The ADHD brain struggles to feign interest in anything it deems boring and is easily distracted. This can include being distracted by your own mind and many people report zoning out during conversations or films (or rather zoning back in, and being suddenly aware you haven't been present.) Despite being distractible, and finding some sounds an issue, ADHD people often report that they need particular background noise or even other people around in order to concentrate.
They also often undertake two, three or more tasks at a time, rather than focusing on one thing. Being interest rather than importance based means an ADHD person more easily engages with the things they deem enjoyable and will find it fantastically hard to attend when things aren't rewarding their system. Hyper-focus is the term used to describe the ability to remain intensely engaged with an activity, for hours and hours. This can be very useful and prove an extremely productive ability. But it can also be at the detriment to personal welfare, with ADHD people forgetting to eat in favour of continuing with an activity. It can also impact on what other things get done, or when, with the person repeatedly favouring a hobby over "necessaries" like cleaning or working. When interrupted in this mindframe the person can become extremely irritable and be unable to switch their focus over, causing a variety of issues. With the other elements combined - seeking chemical rewards and living in the moment - trivial tasks (and often some of the important ones) get ignored. This can add strain when it comes to life expectations like keeping a home, being a 'proper' wife or 'good' husband and earning a consistent wage. Without recognition, understanding and a few helpful tactics, an ADHD person can turn to crime, drugs and other unsociable behaviour. They may never reach their true potential, be unable to enjoy truly healthy connections plus suffer with poor mental health due to this lack of awareness about their own brain. Other common traits amongst ADHD people include: Strong sensitivity to certain textures, smells or sounds. This can be a repulsion or desire for particular things like fabric, scented candles, particular sounds and music. ADHD people can have strange tastes or quirky requirements around food (disliking sauce or the mixing of foods together, liking unusual foods with strong or distinct tastes). The mind can be busy, loud and distracting. Racing thoughts and a number of internal voices competing to be heard is often reported by ADHD people. This can make it harder to regulate what should - or should not - be said in conversations resulting in blurting things out that are inappropriate or irrelevant. This could also be why many report to lose their train of thought mid-sentence. Also associated with ADHD is a poor memory. This can mean a range of things, noticeably conversations that have just been had, words, ideas or things that should be common thought, yet poof, they're gone, plus random memory-loss. This is alongside having a distinct memory for perhaps lyrics, directions or combinations like registration plates or phone numbers. ADHD people are also always leaving things behind, losing things and looking for them. The feeling that something is missing, but not knowing what, is common. ADHD people might, purposely or without realising, go against the grain. A dislike for rules, or questioning them, is a strong theme. As well as clear morals and a definite sense of justice. Demand avoidance is linked with ASD however common with ADHD type people.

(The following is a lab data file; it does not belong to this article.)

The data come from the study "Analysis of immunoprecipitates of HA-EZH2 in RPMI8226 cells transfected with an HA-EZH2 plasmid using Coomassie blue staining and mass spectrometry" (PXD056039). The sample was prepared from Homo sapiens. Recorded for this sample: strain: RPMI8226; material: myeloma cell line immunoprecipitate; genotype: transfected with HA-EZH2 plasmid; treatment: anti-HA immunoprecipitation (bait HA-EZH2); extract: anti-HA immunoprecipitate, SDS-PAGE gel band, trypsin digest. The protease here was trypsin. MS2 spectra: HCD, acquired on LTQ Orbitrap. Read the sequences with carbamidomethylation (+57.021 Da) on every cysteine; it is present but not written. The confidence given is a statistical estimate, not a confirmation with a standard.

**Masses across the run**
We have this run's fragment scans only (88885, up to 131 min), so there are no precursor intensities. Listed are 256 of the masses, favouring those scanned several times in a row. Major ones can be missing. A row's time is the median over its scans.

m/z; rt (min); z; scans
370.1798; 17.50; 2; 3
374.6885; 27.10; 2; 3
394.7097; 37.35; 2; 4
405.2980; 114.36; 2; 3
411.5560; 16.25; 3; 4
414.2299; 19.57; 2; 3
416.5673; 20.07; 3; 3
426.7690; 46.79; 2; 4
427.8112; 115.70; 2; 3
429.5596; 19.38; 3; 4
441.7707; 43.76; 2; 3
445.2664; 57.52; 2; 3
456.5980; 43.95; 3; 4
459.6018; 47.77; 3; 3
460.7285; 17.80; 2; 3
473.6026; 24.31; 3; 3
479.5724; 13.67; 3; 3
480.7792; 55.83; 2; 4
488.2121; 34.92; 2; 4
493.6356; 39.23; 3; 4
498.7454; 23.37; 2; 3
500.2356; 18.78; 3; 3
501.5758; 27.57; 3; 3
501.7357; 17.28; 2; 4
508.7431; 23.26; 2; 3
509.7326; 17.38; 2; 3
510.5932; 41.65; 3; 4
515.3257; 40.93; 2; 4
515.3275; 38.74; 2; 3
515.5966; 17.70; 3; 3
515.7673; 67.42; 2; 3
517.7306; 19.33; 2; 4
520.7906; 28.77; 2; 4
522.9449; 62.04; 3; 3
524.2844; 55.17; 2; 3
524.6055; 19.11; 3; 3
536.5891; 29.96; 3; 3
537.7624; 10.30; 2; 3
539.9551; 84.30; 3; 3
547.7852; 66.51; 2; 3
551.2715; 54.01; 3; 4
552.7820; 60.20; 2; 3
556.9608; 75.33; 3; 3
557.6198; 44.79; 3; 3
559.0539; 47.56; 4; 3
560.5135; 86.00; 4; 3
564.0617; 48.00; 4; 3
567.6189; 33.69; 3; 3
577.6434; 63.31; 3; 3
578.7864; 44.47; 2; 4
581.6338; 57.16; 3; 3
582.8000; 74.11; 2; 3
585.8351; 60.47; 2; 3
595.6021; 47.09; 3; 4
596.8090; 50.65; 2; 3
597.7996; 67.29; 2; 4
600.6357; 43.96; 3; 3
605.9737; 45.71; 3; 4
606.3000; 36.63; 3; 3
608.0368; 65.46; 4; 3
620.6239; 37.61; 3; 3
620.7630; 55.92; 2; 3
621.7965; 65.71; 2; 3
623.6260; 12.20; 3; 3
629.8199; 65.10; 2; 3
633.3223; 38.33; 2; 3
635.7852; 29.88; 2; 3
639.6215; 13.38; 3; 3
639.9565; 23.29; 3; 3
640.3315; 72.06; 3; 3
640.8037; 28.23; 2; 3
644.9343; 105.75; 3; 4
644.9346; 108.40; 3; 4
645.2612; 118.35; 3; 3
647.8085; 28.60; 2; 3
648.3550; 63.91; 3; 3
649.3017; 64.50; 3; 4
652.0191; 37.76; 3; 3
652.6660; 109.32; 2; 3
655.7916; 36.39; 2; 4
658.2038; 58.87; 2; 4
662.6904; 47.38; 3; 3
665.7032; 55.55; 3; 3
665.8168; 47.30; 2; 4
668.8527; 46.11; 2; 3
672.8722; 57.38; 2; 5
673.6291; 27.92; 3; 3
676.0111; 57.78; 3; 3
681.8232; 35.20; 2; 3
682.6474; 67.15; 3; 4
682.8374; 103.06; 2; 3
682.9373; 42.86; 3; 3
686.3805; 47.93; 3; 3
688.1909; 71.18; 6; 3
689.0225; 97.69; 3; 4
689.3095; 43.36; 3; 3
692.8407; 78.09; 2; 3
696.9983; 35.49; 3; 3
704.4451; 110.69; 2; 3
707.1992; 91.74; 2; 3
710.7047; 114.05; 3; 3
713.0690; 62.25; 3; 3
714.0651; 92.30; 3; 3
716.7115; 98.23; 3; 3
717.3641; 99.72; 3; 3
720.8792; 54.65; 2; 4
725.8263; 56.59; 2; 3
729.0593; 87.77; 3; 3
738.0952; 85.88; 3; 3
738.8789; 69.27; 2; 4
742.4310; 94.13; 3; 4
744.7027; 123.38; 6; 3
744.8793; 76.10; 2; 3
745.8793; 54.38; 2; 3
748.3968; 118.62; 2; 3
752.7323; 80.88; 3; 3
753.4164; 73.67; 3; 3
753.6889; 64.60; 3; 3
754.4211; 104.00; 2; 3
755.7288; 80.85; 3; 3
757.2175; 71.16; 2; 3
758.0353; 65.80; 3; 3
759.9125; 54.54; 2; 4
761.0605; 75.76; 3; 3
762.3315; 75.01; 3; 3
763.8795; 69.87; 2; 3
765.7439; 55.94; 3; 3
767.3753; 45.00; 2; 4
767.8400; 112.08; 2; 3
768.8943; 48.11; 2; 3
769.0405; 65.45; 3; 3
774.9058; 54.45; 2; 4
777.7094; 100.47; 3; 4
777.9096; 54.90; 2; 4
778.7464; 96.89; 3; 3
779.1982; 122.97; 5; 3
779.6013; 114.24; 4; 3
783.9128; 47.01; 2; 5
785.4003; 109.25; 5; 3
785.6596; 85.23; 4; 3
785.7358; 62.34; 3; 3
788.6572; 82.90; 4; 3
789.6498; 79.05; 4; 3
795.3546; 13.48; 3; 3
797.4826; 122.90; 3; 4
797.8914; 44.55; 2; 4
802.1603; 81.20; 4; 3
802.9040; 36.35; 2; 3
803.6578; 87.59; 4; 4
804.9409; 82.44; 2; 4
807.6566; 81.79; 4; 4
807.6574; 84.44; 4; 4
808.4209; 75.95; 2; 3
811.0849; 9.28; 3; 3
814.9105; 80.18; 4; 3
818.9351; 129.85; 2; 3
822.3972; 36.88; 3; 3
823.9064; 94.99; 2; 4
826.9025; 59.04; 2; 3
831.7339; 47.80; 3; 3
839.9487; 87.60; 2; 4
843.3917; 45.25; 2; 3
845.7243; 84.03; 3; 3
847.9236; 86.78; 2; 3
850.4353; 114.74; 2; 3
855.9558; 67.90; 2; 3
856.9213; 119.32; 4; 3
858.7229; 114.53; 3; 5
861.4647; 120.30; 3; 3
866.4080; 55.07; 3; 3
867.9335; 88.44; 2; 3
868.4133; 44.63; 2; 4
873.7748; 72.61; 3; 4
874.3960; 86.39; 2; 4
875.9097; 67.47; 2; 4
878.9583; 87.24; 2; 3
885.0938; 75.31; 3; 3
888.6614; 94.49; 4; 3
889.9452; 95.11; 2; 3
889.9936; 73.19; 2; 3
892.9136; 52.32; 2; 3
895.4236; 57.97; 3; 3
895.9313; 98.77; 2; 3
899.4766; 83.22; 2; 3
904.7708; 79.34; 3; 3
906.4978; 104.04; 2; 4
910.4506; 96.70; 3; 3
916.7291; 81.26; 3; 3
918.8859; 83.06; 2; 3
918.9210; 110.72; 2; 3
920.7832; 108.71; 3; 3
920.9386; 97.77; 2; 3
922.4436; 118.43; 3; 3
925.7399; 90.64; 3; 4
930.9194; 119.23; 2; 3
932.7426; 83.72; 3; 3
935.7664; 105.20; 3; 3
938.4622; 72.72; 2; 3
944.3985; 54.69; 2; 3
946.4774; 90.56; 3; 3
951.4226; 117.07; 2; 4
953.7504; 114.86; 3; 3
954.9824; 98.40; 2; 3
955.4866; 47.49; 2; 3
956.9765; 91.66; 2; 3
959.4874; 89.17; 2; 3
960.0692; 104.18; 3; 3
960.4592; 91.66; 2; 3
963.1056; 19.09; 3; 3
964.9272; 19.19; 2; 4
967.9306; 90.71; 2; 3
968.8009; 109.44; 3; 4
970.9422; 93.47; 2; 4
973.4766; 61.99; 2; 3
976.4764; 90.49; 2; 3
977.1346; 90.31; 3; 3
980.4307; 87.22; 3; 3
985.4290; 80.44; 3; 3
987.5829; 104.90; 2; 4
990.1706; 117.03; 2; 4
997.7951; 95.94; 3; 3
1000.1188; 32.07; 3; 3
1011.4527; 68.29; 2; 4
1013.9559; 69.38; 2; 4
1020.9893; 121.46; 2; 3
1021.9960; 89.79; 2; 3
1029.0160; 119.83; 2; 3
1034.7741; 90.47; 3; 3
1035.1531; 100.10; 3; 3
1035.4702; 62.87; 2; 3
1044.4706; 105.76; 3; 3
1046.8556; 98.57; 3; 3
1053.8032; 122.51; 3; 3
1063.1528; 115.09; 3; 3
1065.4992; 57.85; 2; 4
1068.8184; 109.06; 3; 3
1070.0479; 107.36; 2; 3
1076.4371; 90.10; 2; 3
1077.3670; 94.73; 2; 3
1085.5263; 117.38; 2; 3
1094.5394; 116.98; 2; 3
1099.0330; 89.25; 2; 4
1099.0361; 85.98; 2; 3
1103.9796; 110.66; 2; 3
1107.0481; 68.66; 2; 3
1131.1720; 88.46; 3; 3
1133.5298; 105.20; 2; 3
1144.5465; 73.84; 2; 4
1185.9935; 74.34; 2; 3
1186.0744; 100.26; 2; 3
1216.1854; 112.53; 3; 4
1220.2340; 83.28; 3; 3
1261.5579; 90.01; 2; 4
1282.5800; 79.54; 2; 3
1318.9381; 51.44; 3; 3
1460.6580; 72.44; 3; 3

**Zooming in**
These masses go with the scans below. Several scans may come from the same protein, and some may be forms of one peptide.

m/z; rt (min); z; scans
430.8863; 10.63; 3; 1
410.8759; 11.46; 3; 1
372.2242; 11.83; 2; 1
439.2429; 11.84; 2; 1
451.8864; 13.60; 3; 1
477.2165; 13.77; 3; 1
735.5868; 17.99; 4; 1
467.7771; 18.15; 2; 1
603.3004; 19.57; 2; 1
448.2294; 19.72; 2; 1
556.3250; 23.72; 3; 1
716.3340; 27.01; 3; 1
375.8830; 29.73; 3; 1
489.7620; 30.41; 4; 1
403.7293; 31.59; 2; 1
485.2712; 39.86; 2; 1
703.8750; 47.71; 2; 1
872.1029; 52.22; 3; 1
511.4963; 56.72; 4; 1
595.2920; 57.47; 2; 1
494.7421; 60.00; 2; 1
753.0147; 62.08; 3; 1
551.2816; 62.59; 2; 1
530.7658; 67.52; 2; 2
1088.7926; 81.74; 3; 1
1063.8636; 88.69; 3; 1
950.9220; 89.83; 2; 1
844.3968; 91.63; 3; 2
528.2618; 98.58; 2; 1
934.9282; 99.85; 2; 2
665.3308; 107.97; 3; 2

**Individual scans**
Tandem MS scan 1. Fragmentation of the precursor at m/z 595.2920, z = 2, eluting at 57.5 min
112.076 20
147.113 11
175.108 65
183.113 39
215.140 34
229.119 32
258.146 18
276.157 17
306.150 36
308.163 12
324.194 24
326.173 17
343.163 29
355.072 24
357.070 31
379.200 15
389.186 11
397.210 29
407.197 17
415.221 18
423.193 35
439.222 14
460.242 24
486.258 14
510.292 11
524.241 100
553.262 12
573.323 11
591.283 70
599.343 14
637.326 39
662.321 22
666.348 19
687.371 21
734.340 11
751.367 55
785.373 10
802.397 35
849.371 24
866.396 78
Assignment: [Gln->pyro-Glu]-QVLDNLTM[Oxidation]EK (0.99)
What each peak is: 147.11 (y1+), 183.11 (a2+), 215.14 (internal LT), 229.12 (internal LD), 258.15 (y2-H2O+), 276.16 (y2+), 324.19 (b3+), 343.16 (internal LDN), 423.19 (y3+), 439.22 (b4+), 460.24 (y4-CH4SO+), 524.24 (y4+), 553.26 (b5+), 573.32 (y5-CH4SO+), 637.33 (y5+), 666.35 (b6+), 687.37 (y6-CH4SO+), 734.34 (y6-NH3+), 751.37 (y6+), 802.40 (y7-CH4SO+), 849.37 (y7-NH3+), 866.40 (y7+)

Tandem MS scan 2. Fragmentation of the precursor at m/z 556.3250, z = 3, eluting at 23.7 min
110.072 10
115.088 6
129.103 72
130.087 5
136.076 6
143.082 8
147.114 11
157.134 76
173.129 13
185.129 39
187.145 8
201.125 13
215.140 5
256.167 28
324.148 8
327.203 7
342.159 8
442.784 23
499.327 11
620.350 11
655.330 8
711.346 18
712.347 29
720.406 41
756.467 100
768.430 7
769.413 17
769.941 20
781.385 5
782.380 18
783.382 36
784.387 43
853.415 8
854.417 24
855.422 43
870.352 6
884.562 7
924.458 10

Rejection sensitivity and RSD, perceiving the actions of others as direct responses to personal faults, is another additional difficulty. This physically painful emotion around rejection can affect relationships and careers, and adds to withdrawal due to avoiding this type of upset.
Sleep is a regular discussion point, with many having problems falling or staying asleep. There are a range of reasons from being unable to switch off to twitchy arms and legs. Learning meditation and breathing techniques can be really beneficial. I have found through my research, interestingly, that left handers are more likely to be classed as ADHD plus those with low-blood pressure. Makes sense since lefties are said to operate from the side of the brain responsible for imagination and creativity. Plus those with low-blood pressure are more likely to exhibit thrill-seeking behaviour in a bid to 'feel' something. All recognisable things in modern-day ADHD. ADHD people can be bigger, louder, brighter presences. They might stand out with their style or unconventional ways, for better or worse. Often ADHD minds are very creative, musical and visual, reporting to have lots of wow moments and a sense of deep understanding. Many also share a sense of intuition, strong empathy, perception and spiritual or alternative beliefs. ADHD is a label that reflects a small part of a wider difference. But whatever it is called, it isn't a simple or blanket answer. Further complexity develops when coexisting with the autism spectrum. Regularly associated also includes: misophonia, tics, tourettes, dyslexia, dyspraxia and speech and language issues. It basically presents, and feels, highly contradictory. These things appear and affect us in extremes, and are sometimes polar opposites to one another. Most ADHD people tend to feel as baffled as those questioning them. Many feel they cannot justify why they thought that, did that or acted like that. Neurodiversity is a term that covers all brains wired differently to the mass. This includes dyslexia, autism and ADHD. Having worked around it, studied and experienced it, I view it as one inclusive spectrum which everyone exists on somewhere. If a person has differences in areas, the way these manifest is how they are ultimately labelled. (Can't read? Dyslexic. Hyper? ADHD. Anxious? Autism.) If they don't display these differences, they're classed as neuro-typical. Of course there are many other factors that impact a person and their character. Despite that, ADHD is genetic and lifelong. There are more ADHD type people in the world than statistics suggest. The point of my social experiment is not because I think everyone should get diagnosed and be medicated. As with all medication, it works for some and not all. I don't think that's the final answer. I think there are unexplored solutions out there that deserve researching. And I believe that with understanding, living with an ADHD system is a wonderful and amazing thing. The hardest parts for me to deal with come from external pressures. A majority of which can be managed, and altered, to lessen those impacts. Just like with everything else, the person themselves is labelled and saddled with 'being different' to the norm or not 'being able' to do something that others find fairly natural. To the people asking if everyone is a little bit ADHD, maybe the better question would be, why do I relate to so much of this? Perhaps we've all been tricked, and we all have these extremities and none of the rules and expectations currently in place work for any of us? I want to know your thoughts! If you don't relate, I want to hear from you too. Are you up for being surveyed and interviewed by me in my quest to discover the scale of ADHD? Drop me an email and tell me your story here Lindzimayann@outlook.com